Ambassador makes ghostly appearance – not her fault, though
GENEVA, SWITZERLAND / EDITOR’S NOTEPAD – Bloomberg carries an interview with US Ambassador to Switzerland Suzy Levine, which is mainly a rehash of old reliable headline “tax dodger hunt” stories with bits and pieces of interview added. Levine slips into the background, unfortunately, since she has some interesting things to say, and she is the voice of the US government here.
LeVine’s answers are good, but the article fails to address some pertinent issues, notably looking at how dramatically Switzerland is changing its landscape for money laundering (it is) and whether the US is doing an equally good job (maybe).
I’d like to see American journalists go beyond outdated clichés when they report on tax fraud, tax dodgers, money laundering and in particular the current state of Swiss-US relations in these areas.
Financial companies as police officers
Anyone who has opened a commercial bank account in Switzerland in the past two years and who has banking relations outside the country will be familiar with the sometimes draconian measures now taken by Swiss banks to ensure that they are respecting tighter money laundering and fraud laws. An entrepreneur who works with China had his company’s new bank account summarily closed two months later, in 2014, by a zealous UBS employee because, the banker said, China is considered too high risk. The company’s commercial register listing, necessary for opening the account, says it exports to China.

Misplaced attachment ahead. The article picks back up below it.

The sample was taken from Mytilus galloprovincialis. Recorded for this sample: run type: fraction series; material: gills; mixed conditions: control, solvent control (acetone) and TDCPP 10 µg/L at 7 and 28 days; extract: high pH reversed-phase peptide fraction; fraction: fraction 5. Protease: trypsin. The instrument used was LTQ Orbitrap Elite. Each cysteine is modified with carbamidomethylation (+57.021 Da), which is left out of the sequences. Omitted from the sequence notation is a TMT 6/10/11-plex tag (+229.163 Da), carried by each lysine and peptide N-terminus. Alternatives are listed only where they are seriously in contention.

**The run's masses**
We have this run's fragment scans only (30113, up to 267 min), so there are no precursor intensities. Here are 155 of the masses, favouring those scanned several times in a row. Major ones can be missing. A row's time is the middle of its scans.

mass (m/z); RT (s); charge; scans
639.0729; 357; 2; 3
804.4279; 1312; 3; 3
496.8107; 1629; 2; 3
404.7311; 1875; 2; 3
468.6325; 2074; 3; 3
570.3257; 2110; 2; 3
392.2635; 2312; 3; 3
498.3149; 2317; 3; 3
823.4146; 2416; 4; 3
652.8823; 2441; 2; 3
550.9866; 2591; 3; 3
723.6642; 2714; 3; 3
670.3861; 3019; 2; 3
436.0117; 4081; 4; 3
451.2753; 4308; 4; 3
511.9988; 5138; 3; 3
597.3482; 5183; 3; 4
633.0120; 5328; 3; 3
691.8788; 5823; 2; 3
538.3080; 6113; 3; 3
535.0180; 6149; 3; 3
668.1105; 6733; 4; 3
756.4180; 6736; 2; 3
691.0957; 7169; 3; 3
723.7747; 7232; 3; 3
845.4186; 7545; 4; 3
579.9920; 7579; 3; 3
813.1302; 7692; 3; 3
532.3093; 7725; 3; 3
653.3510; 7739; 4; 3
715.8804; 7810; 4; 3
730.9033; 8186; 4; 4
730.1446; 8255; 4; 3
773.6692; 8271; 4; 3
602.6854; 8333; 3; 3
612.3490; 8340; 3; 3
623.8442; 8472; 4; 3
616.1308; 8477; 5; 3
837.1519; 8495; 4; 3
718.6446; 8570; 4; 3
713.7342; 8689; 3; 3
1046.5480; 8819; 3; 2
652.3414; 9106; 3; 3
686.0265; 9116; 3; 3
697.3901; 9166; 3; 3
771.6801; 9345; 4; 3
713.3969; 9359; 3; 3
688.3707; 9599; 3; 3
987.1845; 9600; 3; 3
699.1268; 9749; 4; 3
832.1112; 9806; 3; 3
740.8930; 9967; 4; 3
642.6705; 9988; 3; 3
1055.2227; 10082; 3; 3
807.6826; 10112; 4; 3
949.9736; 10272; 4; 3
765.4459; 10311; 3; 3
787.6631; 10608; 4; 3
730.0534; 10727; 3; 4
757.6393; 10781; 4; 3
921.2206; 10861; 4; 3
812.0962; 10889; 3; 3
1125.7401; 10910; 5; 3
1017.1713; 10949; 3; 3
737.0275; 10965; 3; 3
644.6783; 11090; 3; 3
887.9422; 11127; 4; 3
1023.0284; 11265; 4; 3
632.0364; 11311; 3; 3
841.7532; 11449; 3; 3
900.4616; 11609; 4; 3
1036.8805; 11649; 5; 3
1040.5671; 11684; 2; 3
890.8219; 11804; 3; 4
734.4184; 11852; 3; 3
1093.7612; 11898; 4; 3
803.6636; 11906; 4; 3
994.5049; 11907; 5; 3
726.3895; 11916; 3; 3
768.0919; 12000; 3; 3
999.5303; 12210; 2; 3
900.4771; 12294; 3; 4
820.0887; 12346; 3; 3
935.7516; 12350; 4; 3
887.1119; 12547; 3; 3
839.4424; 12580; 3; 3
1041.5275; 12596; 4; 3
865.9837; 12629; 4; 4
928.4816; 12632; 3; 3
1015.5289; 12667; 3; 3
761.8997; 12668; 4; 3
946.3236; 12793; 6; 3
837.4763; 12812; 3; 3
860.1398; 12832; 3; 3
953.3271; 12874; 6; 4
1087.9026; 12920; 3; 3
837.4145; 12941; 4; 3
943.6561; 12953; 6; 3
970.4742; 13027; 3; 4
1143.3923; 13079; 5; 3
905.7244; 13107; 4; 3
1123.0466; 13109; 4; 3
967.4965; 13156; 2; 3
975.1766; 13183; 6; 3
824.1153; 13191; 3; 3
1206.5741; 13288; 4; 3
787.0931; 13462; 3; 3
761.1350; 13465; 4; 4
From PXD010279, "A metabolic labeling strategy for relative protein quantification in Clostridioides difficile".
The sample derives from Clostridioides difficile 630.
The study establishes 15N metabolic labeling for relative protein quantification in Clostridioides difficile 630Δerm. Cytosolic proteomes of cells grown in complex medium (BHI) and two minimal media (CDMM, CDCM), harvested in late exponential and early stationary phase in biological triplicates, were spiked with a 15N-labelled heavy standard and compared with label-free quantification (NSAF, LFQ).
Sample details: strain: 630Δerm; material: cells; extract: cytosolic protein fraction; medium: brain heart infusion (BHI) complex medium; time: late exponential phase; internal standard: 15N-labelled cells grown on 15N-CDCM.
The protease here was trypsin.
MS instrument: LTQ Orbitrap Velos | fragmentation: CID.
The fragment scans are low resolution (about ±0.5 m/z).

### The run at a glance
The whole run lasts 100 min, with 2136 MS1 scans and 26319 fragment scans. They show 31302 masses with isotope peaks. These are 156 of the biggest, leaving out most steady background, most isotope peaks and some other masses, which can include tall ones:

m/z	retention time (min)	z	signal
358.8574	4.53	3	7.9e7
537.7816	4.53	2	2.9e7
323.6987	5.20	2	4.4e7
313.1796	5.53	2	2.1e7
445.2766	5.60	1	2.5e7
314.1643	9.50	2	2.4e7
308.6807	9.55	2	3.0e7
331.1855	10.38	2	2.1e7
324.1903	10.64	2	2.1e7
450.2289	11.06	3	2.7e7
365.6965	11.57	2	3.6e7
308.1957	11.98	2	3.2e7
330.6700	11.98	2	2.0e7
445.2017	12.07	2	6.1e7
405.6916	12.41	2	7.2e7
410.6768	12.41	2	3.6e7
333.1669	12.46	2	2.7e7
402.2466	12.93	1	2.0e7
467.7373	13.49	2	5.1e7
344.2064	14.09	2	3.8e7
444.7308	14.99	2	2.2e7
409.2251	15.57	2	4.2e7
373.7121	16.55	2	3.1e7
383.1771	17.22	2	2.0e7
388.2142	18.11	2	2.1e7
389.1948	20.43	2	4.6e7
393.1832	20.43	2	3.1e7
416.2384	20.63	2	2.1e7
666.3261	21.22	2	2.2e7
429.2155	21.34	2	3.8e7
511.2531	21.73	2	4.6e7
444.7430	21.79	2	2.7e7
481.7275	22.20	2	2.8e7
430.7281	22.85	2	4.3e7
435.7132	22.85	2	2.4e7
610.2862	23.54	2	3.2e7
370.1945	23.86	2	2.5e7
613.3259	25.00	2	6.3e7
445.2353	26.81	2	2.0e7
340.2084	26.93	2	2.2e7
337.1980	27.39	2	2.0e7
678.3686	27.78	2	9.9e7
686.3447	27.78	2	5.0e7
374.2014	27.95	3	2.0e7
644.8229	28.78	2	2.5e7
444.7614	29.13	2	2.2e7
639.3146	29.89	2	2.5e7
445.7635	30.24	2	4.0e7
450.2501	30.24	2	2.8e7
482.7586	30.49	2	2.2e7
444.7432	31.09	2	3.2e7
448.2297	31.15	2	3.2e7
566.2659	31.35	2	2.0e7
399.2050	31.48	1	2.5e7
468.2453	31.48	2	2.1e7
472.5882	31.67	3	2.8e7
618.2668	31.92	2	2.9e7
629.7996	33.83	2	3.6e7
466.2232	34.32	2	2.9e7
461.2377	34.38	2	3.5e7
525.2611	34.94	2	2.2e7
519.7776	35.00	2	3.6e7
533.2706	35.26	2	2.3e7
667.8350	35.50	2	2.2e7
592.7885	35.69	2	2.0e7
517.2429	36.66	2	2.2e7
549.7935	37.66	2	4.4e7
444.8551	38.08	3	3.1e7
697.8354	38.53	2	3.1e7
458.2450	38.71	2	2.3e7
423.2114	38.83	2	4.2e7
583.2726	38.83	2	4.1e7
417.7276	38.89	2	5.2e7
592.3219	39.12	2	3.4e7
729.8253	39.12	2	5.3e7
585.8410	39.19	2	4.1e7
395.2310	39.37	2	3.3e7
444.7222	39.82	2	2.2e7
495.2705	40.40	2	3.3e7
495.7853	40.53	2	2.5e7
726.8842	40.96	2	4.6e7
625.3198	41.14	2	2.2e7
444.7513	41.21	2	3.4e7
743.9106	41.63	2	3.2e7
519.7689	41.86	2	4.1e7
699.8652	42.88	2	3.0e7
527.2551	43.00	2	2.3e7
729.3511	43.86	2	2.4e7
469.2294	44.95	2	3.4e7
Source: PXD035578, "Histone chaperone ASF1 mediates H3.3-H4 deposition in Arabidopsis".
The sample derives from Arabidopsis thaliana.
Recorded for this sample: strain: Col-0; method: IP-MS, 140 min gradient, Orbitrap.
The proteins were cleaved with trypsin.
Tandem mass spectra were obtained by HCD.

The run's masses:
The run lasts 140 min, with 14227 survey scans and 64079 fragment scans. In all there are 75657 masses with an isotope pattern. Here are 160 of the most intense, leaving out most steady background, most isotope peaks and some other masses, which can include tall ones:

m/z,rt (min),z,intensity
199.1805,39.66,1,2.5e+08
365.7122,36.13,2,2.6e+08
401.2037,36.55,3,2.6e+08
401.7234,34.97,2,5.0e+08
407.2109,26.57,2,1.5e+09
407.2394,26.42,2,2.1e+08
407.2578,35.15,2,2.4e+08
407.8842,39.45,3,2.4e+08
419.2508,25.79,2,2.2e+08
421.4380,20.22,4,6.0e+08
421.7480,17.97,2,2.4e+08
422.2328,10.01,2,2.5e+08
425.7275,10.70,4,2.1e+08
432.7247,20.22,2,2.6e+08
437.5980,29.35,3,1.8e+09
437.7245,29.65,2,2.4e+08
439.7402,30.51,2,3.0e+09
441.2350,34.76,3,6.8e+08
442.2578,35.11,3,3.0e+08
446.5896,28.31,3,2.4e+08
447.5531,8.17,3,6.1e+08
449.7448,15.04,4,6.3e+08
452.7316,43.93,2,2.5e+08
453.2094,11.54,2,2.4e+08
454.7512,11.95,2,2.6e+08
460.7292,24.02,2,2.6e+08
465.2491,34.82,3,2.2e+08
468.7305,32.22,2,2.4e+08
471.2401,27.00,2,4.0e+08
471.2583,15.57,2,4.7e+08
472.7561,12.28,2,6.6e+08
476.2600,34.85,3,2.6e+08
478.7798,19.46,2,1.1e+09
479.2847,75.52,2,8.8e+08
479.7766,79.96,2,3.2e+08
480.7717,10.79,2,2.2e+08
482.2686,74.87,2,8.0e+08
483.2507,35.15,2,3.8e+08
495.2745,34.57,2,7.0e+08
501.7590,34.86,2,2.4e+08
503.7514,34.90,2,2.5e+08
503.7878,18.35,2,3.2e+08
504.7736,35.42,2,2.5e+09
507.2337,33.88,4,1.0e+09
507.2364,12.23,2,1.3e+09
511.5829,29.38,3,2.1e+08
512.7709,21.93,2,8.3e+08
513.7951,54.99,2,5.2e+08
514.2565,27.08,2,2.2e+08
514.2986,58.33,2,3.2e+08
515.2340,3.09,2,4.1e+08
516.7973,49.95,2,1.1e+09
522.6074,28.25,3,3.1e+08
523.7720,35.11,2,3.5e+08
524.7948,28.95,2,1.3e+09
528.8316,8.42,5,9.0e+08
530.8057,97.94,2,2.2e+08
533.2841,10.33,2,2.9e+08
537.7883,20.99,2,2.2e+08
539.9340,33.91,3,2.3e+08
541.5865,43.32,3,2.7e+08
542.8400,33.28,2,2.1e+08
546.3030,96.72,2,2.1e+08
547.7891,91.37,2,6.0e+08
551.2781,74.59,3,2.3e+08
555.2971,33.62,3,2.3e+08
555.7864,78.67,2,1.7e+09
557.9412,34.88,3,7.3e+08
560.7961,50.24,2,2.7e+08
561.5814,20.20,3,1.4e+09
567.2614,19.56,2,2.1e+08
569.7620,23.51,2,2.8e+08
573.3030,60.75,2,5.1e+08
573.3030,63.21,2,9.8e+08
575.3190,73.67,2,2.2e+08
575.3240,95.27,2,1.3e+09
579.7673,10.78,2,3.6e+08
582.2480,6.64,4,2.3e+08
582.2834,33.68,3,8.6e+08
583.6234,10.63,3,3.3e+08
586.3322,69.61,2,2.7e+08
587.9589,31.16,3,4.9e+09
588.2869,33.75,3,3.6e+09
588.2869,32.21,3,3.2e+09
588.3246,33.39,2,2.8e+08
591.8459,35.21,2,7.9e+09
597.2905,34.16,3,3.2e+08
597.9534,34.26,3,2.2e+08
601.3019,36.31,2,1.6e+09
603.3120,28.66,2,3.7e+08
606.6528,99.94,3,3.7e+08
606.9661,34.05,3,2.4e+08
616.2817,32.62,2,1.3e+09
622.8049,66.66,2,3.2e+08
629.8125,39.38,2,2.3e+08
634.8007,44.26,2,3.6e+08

Post Finance, which this summer became a full bank, has stepped up the number of detailed forms for proof of true ownership it requires of any company with dealings in an at-risk country.
On the private side, the saga continues, of US citizens who live in Switzerland who have seen their bank accounts closed, often after years of living in Switzerland. Ditto for some Swiss abroad.
Perhaps the list of at-risk countries for Swiss banks should include the US, where some states continue to take a more lenient approach to registering companies than Switzerland does, and to hosting wealth from the Americas without asking too many questions.
US banks and other financial institutions may soon follow suit, however. Reuters reported 25 August that
“US fund managers and other investment advisers would have to take steps to combat money laundering and report suspicious transactions to authorities under a long-awaited U.S. Treasury rule proposed on Tuesday.”
A Swiss parliamentary committee earlier this month voted to support the ruling Federal Council in an initiative this autumn to strengthen automatic exchange of tax information laws – but it refused to support the council for another change, to 15.048, the money laundering law. This would require banks to seek proof of true ownership for clients who live abroad, even when Switzerland does not have an automatic exchange of information agreement with the country.
In essence, the committee draws the line at banks becoming tax police, noting that Switzerland would be the only country to demand this (they hadn’t yet seen the US Treasury proposal).